In general, there are three essential requirements you must meet for your invention to be ‘patentable’ (i.e. your invention is capable of being patented). Your invention must:
- Be novel; and
- Involve an inventive or innovative step; and
- Be for patentable subject matter
Australia is one of only a handful of countries that has a two-tiered patent system. As a result, when filing a complete patent application in Australia, you can elect to apply for either a ‘standard patent’ or an ‘innovation patent’. To obtain standard patent protection, an invention must be both different (i.e. novel) and inventive over (i.e. non-obvious) existing technology. On the other hand, an innovation patent is designed to protect inventions that represent relatively minor improvements on existing technology that may not necessarily meet the inventive step threshold of standard patents.
There are some key differences between a standard patent and innovation patent. You should consider which vehicle of patent protection is more suitable to your invention as well as your commercial needs.
The registration requirements for the two types of patents are very similar. However, a standard patent requires the invention to involve an ‘inventive step’ whilst an innovation patent requires the invention to involve an ‘innovative step’. These two tests present slightly different hurdles.
Your invention will involve an inventive step unless the invention would have been obvious to a person skilled in the relevant field in the light of common general knowledge alone, or in combination with one or more prior art documents. This can be a very difficult test to satisfy, depending on both the invention and the state of the art in a particular technology.
Even though the test refers to a single ‘person’, this ‘person’ is a hypothetical ‘non-inventive’ person or group with ordinary skills in that relevant field.
Common general knowledge is information that would typically be available to, or known by, all workers in a particular field.
Your invention will involve an innovative step unless a person skilled in the relevant field (in the light of common general knowledge) would consider the invention only varied from what is already known in ways that make no substantial contribution to the working of the invention. In other words your invention must be different (i.e. novel) to what is already known and those differences must make a contribution to the working of an invention. You should consider applying for an innovation patent when your invention is a relatively small improvement upon the working of an invention that already exists.
In the 2009 case, Dura-Post Pty Ltd v Delnorth Pty Ltd  FCAFC 81  the Court had to consider the patentability of flexible roadside marker posts made of spring steel. The flexibility of the posts prevented them from breaking when they were hit and increased their durability. The Court held that the posts were different (i.e. novel) to existing roadside posts and that the difference (the flexible nature of the posts) contributed to the working of the invention. Therefore, the innovative step requirement was satisfied.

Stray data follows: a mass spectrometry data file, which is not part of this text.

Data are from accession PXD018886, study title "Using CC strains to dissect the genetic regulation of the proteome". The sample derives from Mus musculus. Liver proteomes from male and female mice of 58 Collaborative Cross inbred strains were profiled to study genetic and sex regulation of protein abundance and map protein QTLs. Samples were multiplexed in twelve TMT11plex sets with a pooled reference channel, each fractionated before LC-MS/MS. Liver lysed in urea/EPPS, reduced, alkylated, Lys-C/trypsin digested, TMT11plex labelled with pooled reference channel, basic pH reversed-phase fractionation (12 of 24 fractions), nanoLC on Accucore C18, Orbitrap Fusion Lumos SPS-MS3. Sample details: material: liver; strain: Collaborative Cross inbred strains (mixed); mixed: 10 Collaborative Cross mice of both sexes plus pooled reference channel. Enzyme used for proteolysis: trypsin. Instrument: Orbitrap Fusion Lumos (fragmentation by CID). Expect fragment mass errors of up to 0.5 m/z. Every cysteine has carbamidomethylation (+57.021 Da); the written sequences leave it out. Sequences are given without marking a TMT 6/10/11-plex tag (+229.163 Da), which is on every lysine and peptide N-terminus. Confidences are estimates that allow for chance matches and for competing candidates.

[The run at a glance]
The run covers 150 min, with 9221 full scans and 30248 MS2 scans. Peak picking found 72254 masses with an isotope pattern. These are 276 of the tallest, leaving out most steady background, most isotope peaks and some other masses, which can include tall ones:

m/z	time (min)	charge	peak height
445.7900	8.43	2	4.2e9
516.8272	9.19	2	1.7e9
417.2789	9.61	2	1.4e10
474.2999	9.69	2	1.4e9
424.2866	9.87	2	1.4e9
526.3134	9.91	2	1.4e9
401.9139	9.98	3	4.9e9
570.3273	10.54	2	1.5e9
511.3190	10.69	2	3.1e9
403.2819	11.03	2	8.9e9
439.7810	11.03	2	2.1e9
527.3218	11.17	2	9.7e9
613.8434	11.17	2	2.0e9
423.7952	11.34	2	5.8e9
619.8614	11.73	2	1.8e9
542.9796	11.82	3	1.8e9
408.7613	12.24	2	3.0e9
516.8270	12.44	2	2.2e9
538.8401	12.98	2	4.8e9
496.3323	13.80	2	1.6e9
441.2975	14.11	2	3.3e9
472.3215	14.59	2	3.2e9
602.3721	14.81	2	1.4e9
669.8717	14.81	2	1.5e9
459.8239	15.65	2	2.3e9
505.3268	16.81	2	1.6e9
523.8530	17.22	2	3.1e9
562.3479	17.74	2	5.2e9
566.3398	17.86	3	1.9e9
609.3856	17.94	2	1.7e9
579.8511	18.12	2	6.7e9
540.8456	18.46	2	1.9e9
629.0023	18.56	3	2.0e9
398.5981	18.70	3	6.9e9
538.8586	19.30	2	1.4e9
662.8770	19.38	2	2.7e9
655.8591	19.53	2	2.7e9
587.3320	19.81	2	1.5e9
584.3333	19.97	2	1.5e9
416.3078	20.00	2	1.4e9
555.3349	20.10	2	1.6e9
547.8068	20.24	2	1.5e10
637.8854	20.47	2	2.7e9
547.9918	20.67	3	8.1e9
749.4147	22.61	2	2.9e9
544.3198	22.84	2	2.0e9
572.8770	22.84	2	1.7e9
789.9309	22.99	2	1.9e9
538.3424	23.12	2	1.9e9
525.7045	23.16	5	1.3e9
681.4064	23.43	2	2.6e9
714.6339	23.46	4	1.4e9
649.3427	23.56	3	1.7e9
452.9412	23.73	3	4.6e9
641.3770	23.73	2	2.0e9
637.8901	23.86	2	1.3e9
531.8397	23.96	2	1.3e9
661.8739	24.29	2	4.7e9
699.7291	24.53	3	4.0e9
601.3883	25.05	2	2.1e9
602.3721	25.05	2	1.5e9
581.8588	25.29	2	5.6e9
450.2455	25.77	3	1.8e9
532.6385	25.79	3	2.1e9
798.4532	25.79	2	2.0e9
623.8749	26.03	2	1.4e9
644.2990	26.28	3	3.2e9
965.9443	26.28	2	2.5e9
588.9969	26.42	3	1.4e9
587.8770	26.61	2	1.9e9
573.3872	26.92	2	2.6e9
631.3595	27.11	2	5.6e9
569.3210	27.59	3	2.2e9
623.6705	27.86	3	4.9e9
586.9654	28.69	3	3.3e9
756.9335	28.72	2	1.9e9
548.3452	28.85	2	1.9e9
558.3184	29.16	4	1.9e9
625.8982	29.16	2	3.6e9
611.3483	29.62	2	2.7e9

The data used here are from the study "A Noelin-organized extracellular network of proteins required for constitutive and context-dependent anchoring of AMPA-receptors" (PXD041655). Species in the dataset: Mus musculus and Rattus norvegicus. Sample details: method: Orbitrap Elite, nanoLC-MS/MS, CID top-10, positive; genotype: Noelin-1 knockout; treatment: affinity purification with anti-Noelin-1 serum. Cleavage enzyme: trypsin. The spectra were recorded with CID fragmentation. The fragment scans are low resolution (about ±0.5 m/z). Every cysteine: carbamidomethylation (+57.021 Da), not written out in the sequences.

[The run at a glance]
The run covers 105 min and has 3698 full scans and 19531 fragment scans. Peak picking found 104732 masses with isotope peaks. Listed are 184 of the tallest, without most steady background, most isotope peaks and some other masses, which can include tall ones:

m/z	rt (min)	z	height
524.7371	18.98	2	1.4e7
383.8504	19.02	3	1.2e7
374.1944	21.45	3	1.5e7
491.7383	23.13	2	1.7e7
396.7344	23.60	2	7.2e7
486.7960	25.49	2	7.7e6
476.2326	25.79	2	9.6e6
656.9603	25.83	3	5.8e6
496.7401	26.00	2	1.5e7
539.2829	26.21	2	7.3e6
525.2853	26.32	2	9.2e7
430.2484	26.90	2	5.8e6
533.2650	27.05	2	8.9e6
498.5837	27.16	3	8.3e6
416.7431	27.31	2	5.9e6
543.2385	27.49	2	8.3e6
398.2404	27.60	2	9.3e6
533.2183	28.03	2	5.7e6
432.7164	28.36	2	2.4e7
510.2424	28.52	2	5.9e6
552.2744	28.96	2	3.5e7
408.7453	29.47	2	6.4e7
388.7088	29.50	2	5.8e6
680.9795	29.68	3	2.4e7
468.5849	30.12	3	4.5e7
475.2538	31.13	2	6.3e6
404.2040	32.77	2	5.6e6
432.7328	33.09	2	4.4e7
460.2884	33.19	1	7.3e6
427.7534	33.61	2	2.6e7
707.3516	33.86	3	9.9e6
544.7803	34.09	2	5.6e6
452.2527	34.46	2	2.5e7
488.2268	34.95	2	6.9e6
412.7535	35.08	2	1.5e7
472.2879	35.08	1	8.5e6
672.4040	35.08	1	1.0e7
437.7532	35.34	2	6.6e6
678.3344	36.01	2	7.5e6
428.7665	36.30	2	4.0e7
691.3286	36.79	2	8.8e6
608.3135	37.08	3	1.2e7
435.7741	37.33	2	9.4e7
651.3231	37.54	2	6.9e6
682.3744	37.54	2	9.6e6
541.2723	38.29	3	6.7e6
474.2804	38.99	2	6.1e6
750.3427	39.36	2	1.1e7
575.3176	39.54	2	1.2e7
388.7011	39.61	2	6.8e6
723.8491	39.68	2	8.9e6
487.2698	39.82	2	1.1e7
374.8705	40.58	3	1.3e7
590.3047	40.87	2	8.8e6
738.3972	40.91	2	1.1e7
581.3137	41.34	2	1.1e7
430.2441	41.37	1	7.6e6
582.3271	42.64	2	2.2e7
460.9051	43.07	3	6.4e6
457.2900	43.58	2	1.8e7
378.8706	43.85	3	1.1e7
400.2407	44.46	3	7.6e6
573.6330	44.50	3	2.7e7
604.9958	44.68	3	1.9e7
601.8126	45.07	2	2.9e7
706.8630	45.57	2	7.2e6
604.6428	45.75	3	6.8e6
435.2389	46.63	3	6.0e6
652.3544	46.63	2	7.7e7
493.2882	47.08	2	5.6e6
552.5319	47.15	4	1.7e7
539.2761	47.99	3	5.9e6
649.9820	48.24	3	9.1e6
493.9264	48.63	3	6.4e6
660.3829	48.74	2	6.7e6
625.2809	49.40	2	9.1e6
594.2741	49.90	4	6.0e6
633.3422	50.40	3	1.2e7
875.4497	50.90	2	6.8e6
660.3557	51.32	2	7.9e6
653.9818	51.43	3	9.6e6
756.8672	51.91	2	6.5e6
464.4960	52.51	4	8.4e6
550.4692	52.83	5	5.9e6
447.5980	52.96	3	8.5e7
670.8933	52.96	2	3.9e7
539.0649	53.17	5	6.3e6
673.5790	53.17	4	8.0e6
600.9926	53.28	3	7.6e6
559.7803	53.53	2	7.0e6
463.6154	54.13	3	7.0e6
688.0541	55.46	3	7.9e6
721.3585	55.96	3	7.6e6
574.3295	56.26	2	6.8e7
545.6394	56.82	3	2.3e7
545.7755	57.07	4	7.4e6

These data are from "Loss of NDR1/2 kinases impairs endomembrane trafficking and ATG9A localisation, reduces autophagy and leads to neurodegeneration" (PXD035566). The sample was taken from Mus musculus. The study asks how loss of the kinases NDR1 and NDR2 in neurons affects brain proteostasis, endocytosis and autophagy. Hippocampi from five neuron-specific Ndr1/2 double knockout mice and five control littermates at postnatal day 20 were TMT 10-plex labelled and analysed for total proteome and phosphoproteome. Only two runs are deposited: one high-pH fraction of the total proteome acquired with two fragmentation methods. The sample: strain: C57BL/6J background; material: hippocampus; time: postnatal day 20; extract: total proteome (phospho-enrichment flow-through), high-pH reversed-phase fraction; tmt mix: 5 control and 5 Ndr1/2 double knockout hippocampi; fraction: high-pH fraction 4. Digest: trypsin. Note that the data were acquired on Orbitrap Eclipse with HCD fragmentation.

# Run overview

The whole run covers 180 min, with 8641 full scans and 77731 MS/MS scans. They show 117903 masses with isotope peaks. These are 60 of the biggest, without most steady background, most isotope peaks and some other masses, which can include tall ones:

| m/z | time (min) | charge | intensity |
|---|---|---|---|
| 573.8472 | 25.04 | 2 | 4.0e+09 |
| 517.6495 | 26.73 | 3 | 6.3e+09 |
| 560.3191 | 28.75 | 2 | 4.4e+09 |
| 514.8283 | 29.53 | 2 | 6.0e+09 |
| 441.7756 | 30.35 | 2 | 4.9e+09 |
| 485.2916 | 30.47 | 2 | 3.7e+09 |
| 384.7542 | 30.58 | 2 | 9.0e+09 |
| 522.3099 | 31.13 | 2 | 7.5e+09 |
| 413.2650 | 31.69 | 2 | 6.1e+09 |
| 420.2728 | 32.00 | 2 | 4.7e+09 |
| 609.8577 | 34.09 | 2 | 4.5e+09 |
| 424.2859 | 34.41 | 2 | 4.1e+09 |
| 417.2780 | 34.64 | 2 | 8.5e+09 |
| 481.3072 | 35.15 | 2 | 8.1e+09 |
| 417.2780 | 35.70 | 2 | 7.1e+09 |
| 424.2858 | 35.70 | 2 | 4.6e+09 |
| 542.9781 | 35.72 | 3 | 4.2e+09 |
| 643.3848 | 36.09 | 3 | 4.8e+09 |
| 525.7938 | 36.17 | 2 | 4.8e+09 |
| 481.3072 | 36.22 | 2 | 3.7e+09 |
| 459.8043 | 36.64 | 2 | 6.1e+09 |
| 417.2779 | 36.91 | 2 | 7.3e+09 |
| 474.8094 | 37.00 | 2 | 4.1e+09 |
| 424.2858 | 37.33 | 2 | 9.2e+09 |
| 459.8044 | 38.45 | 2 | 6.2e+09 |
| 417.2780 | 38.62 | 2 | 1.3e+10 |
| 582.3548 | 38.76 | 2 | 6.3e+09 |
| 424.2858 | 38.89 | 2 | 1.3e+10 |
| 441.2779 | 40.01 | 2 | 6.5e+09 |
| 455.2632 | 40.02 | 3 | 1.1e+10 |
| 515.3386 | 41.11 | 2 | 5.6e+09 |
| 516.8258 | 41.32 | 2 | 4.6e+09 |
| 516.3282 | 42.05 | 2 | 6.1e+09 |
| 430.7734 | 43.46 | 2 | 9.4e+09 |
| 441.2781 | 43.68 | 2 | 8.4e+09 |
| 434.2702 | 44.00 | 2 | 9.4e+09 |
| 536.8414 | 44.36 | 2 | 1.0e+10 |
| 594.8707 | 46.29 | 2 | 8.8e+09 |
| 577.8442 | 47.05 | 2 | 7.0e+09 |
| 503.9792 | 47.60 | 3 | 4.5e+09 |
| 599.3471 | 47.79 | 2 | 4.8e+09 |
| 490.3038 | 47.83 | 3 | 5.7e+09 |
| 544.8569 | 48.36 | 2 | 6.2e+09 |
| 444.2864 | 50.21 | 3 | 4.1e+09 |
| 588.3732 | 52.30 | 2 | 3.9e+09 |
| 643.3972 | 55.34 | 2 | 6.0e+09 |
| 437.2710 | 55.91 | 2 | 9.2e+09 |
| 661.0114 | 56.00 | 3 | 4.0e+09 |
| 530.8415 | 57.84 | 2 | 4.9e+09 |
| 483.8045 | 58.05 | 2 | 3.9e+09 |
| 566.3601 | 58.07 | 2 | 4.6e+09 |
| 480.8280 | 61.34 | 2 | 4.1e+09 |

Examination of your application and granting the patent
If you apply for a standard patent, your application must undergo an examination by the Commissioner of Patents before the patent can be granted. The Commissioner will investigate whether your patent complies with the statutory requirements set out in the Patents Act 1990 (Cth). An example of a statutory requirement is whether it is patentable (see beginning of this article).
It may take anywhere from six months to a few years for your standard patent to be granted. The length of time it takes for your standard patent to be granted depends upon the circumstances of your application.
If you apply for an innovation patent, your patent will be granted once the Commissioner of Patents undertakes a ‘formalities check’ of the application. This is not an examination. An examination is not mandatory for an innovative patent, although it can be requested by yourself or anybody else.
An innovation patent can be granted within one month from the date of your application. However, enforceable rights in an innovation patent can only be obtained once the patent has undergone examination and been certified by the Patent Office.
The length that a patent remains in force is determined by a number of factors, including whether the patent application survives examination and whether annual renewal fees are paid to the Patent Office. However, the maximum terms of Australian patents is explained below.
Standard patents have a term of 20 years from the date on which they are filed. If your standard patent is for pharmaceuticals or other therapeutic goods, it may be possible to extend the term of the patent to a maximum of 25 years from filing.
An innovation patent has a term of eight years. As a result, innovation patents may also be an attractive form of protection for inventions (such as electronics or computer-related inventions) that will be obsolete in eight years time.